would be barred by the Statute of Limitations if he had to course his action to the Barangay want of jurisdiction of the trial court. Pointing out that the parties are residents of the same city,
Lupon. as alleged in the complaint, petitioner contended that the court could not exercise jurisdiction
over the case for failure of respondent Atty. Reyes to refer the dispute to the Barangay Court,
2. REMEDIAL LAW; SECTION 4 (A) OF P.D. No. 1508; CONSTRUED. — Under Section 4(a) of as required by PD No. 1508, otherwise known as Katarungang Pambarangay Law. chanroblesvi rt ualawlib ra ry

PD 1508, referral of a dispute to the Barangay Lupon is required only where the parties thereto
are "individuals." An "individual" means "a single human being as contrasted with a social Respondent judge denied the motion to dismiss. He justified the order in this wise: jgc:chanrob les.co m.ph
22

compliance with the requirement of PD 1508. Neither did he cite any circumstance as would
"The Clerk of Court when this case was filed accepted for filing same. That from the acceptance place the suit outside the operation of said law. Instead, he insisted on relying upon the pro
from (sic) filing, with the plaintiff having paid the docket fee to show that the case was tanto presumption of regularity in the performance by the clerk of court of his official duty,
docketed in the civil division of this court could be considered as meeting the requirement or which to Our mind has been sufficiently overcome by the disclosure by the Clerk of Court that
precondition for were it not so, the Clerk of Court would not have accepted the filing of the case there was no certification to file action from the Lupon or Pangkat secretary attached to the
especially that there is a standing circular from the Chief Justice of the Supreme Court without complaint. 4
even mentioning the Letter of Instruction of the President of the Philippines that civil cases and
criminal cases with certain exceptions must not be filed without passing the barangay court." Be that as it may, the instant petition should be dismissed. Under Section 4(a) of PD No. 1508,
(Order dated December 14, 1982, Annex "c", P. 13, Rollo). referral of a dispute to the Barangay Lupon is required only where the parties thereto are
"individuals." An "individual" means "a single human being as contrasted with a social group or
Unable to secure a reconsideration of said order, petitioner came to this Court through this institution." 5 Obviously, the law applies only to cases involving natural persons, and not
petition for certiorari. In both his comment and memorandum, private respondent admitted where any of the parties is a juridical person such as a corporation, partnership, corporation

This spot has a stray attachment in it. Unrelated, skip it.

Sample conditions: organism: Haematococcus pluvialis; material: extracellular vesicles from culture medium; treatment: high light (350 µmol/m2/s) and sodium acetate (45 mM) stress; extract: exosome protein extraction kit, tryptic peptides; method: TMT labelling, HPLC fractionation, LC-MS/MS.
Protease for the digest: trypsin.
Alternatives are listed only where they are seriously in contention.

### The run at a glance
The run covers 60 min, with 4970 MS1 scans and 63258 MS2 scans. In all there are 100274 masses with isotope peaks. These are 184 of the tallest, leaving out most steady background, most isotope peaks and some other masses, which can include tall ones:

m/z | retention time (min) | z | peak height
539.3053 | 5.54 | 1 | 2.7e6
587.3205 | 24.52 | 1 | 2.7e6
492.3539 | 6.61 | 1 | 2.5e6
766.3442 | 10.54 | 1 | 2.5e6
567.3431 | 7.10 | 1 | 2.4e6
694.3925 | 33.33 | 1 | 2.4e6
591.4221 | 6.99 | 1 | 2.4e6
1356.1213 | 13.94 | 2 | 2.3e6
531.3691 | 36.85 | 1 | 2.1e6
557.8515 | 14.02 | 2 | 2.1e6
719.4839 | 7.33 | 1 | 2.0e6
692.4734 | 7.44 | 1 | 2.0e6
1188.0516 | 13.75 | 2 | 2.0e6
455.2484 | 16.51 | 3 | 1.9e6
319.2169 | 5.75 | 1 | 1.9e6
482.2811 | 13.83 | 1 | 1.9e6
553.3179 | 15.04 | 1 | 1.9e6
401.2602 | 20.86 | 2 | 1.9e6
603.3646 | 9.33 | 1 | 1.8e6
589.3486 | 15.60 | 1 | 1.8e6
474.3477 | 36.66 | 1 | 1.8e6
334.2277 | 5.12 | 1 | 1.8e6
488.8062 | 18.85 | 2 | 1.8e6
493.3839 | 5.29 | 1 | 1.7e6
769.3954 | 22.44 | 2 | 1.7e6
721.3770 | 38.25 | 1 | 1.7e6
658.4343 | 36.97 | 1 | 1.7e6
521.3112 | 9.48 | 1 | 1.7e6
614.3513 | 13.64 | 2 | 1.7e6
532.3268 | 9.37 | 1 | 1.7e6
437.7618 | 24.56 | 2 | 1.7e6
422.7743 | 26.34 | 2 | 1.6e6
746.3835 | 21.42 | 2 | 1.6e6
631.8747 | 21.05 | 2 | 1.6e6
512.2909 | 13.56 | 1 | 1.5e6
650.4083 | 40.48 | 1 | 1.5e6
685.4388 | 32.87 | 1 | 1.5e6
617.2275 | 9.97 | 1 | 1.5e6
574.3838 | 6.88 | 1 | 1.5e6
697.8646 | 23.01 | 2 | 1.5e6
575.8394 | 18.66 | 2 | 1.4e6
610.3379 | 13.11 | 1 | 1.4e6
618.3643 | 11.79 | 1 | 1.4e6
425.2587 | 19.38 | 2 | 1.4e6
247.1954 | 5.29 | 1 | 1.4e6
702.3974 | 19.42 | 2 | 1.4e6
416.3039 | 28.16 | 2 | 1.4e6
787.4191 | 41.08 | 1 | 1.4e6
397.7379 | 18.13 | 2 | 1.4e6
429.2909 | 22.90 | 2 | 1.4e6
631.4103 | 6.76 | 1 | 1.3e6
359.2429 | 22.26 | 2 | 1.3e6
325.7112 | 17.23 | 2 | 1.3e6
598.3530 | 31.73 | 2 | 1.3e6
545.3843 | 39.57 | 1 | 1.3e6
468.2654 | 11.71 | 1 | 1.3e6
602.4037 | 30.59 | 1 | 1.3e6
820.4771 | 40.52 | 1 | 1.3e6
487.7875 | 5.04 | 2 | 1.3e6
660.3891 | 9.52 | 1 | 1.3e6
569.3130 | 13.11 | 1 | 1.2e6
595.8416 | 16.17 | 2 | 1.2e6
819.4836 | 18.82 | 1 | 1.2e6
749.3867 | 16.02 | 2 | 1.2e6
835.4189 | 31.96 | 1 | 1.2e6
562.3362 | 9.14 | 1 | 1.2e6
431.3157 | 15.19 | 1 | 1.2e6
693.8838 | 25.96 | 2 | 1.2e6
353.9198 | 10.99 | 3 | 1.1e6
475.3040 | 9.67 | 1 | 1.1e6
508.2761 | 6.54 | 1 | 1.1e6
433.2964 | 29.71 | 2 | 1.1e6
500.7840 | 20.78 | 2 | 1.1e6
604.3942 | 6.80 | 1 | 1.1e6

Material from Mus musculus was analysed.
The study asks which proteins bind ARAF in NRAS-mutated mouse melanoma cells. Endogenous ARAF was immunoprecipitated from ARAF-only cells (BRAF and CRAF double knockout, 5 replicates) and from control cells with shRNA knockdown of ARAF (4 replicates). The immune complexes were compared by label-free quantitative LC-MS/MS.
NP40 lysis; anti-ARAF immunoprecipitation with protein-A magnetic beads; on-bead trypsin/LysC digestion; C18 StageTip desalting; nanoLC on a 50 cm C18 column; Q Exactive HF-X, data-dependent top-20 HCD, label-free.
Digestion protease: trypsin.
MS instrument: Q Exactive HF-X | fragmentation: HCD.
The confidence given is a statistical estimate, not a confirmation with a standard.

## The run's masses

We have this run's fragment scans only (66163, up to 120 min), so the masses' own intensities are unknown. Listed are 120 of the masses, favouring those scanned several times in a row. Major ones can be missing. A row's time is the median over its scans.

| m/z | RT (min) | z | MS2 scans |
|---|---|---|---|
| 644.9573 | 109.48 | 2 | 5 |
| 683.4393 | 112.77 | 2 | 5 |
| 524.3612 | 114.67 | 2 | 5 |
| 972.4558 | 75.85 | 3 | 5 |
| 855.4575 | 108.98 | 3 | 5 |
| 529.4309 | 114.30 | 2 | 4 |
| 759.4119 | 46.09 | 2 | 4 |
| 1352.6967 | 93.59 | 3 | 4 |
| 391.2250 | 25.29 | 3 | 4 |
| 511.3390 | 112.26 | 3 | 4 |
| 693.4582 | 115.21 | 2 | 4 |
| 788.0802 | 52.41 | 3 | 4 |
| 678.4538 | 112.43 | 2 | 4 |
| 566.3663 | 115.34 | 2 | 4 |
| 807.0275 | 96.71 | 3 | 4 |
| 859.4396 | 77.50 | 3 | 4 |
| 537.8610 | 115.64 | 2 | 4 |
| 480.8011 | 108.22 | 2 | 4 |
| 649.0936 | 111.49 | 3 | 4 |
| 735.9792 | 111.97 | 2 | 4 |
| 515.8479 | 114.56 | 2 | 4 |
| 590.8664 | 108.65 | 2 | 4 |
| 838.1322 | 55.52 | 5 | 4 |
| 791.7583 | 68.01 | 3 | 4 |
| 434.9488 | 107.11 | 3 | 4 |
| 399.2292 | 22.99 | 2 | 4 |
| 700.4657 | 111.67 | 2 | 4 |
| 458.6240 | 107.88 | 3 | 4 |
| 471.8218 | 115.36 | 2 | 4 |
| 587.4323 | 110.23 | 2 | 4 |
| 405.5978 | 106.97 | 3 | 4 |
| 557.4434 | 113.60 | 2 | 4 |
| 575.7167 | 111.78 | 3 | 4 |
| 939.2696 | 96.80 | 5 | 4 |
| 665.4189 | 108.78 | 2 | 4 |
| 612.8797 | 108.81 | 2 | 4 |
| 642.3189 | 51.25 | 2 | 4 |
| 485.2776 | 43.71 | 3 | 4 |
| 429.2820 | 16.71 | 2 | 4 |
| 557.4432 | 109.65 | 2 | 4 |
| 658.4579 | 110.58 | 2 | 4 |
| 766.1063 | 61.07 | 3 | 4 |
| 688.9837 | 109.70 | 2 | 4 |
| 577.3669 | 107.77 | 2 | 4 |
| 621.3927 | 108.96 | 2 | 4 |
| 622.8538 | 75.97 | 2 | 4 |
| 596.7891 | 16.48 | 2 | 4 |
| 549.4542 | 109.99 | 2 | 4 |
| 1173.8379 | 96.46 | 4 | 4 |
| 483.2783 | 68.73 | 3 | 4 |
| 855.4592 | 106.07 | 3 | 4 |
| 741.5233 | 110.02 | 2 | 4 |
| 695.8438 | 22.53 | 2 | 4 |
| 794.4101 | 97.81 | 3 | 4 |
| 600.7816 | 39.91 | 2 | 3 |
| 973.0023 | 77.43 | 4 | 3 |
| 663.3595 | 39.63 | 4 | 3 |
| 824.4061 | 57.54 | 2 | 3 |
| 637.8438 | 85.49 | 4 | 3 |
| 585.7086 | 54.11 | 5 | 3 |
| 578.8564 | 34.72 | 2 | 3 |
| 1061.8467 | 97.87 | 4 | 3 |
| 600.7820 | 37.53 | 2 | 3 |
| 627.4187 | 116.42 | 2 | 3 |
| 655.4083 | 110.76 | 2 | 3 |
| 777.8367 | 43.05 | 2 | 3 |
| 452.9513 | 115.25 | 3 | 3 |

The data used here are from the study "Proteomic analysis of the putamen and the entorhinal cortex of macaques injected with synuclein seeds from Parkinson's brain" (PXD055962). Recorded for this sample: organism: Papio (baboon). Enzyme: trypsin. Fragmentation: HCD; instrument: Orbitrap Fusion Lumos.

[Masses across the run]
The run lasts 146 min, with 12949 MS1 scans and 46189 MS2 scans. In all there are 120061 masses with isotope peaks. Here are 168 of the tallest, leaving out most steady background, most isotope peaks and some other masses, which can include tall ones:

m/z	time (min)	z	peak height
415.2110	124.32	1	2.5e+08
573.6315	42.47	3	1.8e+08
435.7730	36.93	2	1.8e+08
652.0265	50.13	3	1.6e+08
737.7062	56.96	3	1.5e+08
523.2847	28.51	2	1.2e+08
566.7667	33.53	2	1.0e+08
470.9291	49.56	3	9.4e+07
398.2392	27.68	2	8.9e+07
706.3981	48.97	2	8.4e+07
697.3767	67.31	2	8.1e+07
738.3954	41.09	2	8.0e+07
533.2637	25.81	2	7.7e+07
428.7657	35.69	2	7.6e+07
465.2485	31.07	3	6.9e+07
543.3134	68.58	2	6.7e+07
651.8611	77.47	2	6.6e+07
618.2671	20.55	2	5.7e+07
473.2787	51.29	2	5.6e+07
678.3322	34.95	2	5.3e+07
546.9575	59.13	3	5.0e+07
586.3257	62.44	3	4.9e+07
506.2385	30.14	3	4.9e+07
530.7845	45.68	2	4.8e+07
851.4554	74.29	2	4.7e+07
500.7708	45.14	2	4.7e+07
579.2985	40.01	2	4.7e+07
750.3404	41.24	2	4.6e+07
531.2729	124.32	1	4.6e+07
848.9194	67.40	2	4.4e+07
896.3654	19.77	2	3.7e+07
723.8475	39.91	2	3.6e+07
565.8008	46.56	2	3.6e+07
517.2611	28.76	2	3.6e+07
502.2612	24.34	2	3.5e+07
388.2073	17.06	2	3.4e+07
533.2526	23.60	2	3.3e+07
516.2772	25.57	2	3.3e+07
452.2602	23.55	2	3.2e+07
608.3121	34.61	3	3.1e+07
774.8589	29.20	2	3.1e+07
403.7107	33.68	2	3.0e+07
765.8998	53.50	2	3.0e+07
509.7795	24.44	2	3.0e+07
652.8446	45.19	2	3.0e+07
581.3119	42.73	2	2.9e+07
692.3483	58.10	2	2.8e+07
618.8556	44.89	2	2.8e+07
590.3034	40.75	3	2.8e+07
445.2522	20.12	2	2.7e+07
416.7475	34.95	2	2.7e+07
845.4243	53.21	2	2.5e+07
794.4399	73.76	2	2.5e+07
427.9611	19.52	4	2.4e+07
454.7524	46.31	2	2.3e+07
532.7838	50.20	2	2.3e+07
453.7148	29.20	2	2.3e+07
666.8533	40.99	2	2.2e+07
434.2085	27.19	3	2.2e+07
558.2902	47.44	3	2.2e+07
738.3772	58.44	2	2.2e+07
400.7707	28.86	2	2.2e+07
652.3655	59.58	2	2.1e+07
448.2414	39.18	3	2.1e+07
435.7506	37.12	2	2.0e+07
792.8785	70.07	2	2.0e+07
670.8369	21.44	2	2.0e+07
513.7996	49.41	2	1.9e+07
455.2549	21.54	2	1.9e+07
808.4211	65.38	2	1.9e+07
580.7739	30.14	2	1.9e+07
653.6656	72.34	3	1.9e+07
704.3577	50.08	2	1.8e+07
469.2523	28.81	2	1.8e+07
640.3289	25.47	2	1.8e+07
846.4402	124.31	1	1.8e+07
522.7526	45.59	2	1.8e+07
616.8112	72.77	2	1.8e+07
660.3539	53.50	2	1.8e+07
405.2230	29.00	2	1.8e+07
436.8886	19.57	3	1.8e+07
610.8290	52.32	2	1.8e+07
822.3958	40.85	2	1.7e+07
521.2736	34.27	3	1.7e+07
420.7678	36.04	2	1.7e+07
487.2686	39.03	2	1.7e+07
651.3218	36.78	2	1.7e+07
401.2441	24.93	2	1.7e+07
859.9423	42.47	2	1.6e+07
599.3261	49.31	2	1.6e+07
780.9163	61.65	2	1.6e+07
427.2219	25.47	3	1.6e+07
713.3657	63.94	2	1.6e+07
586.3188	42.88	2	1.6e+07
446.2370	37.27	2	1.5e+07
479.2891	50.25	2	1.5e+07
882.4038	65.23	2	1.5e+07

not having availed himself of the barangay conciliation process, but justified such omission by sole, testate or intestate, estate, etc.
citing paragraph 4, section 6 of PD 1508 which allows the direct filing of an action in court
where the same may otherwise be barred by the Statute of Limitations, as applying to the case In Civil Case No. R-23915, plaintiff Ricardo Reyes is a mere nominal party who is suing in
at bar. behalf of the Intestate Estate of Vito Borromeo. While it is true that Section 3, Rule 3 of the
Rules of Court allows the administrator of an estate to sue or be sued without joining the party
The excuse advanced by private respondent is unsatisfactory. Under Article 1147 of the Civil for whose benefit the action is presented or defended, it is indisputable that the real party in
Code, the period for filing actions for forcible entry and detainer is one year, 1 and this period interest in Civil Case No. R-23915 is the intestate estate under administration. Since the said
is counted from demand to vacate the premises. 2 estate is a juridical person 6 plaintiff administrator may file the complaint directly in court,
without the same being coursed to the Barangay Lupon for arbitration.
In the case at bar, the letter-demand was dated August 28, 1982, while the complaint for
ejectment was filed in court on September 16, 1982. Between these two dates, less than a ACCORDINGLY, the petition is hereby dismissed. Respondent judge is ordered to try and
month had elapsed, thereby leaving at least eleven (11) full months of the prescriptive period decide Civil Case No. R-23915 without unnecessary delay. No costs.
provided for in Article 1147 of the Civil Code. Under the procedure outlined in Section 4 of PD
1508, 3 the time needed for the conciliation proceeding before the Barangay Chairman and the SO ORDERED.
Pangkat should take no more than 60 days. Giving private respondent nine (9) months —
ample time indeed — within which to bring his case before the proper court should conciliation
efforts fail. Thus, it cannot be truthfully asserted, as private respondent would want Us to
believe, that his case would be barred by the Statute of Limitations if he had to course his
action to the Barangay Lupon.

With certain exceptions, PD 1508 makes the conciliation process at the Barangay level a
condition precedent for filing of actions in those instances where said law applies. For this
reason, Circular No. 22 addressed to "ALL JUDGES OF THE COURTS OF FIRST INSTANCE,
CIRCUIT CRIMINAL COURTS, JUVENILE AND DOMESTIC RELATIONS COURT, COURTS OF
AGRARIAN RELATIONS, CITY COURTS, MUNICIPAL COURTS AND THEIR CLERKS OF COURT"
was issued by Chief Justice Enrique M. Fernando on November 9, 1979. Said Circular reads: chanro bles.com:c ralaw:red

"Effective upon your receipt of the certification by the Minister of Local Government and
Community Development that all the barangays within your respective jurisdictions have
SAN MIGUEL VILLAGE SCHOOL, petitioner,
organized their Lupons provided for in Presidential Decree No. 1508, otherwise known as the vs.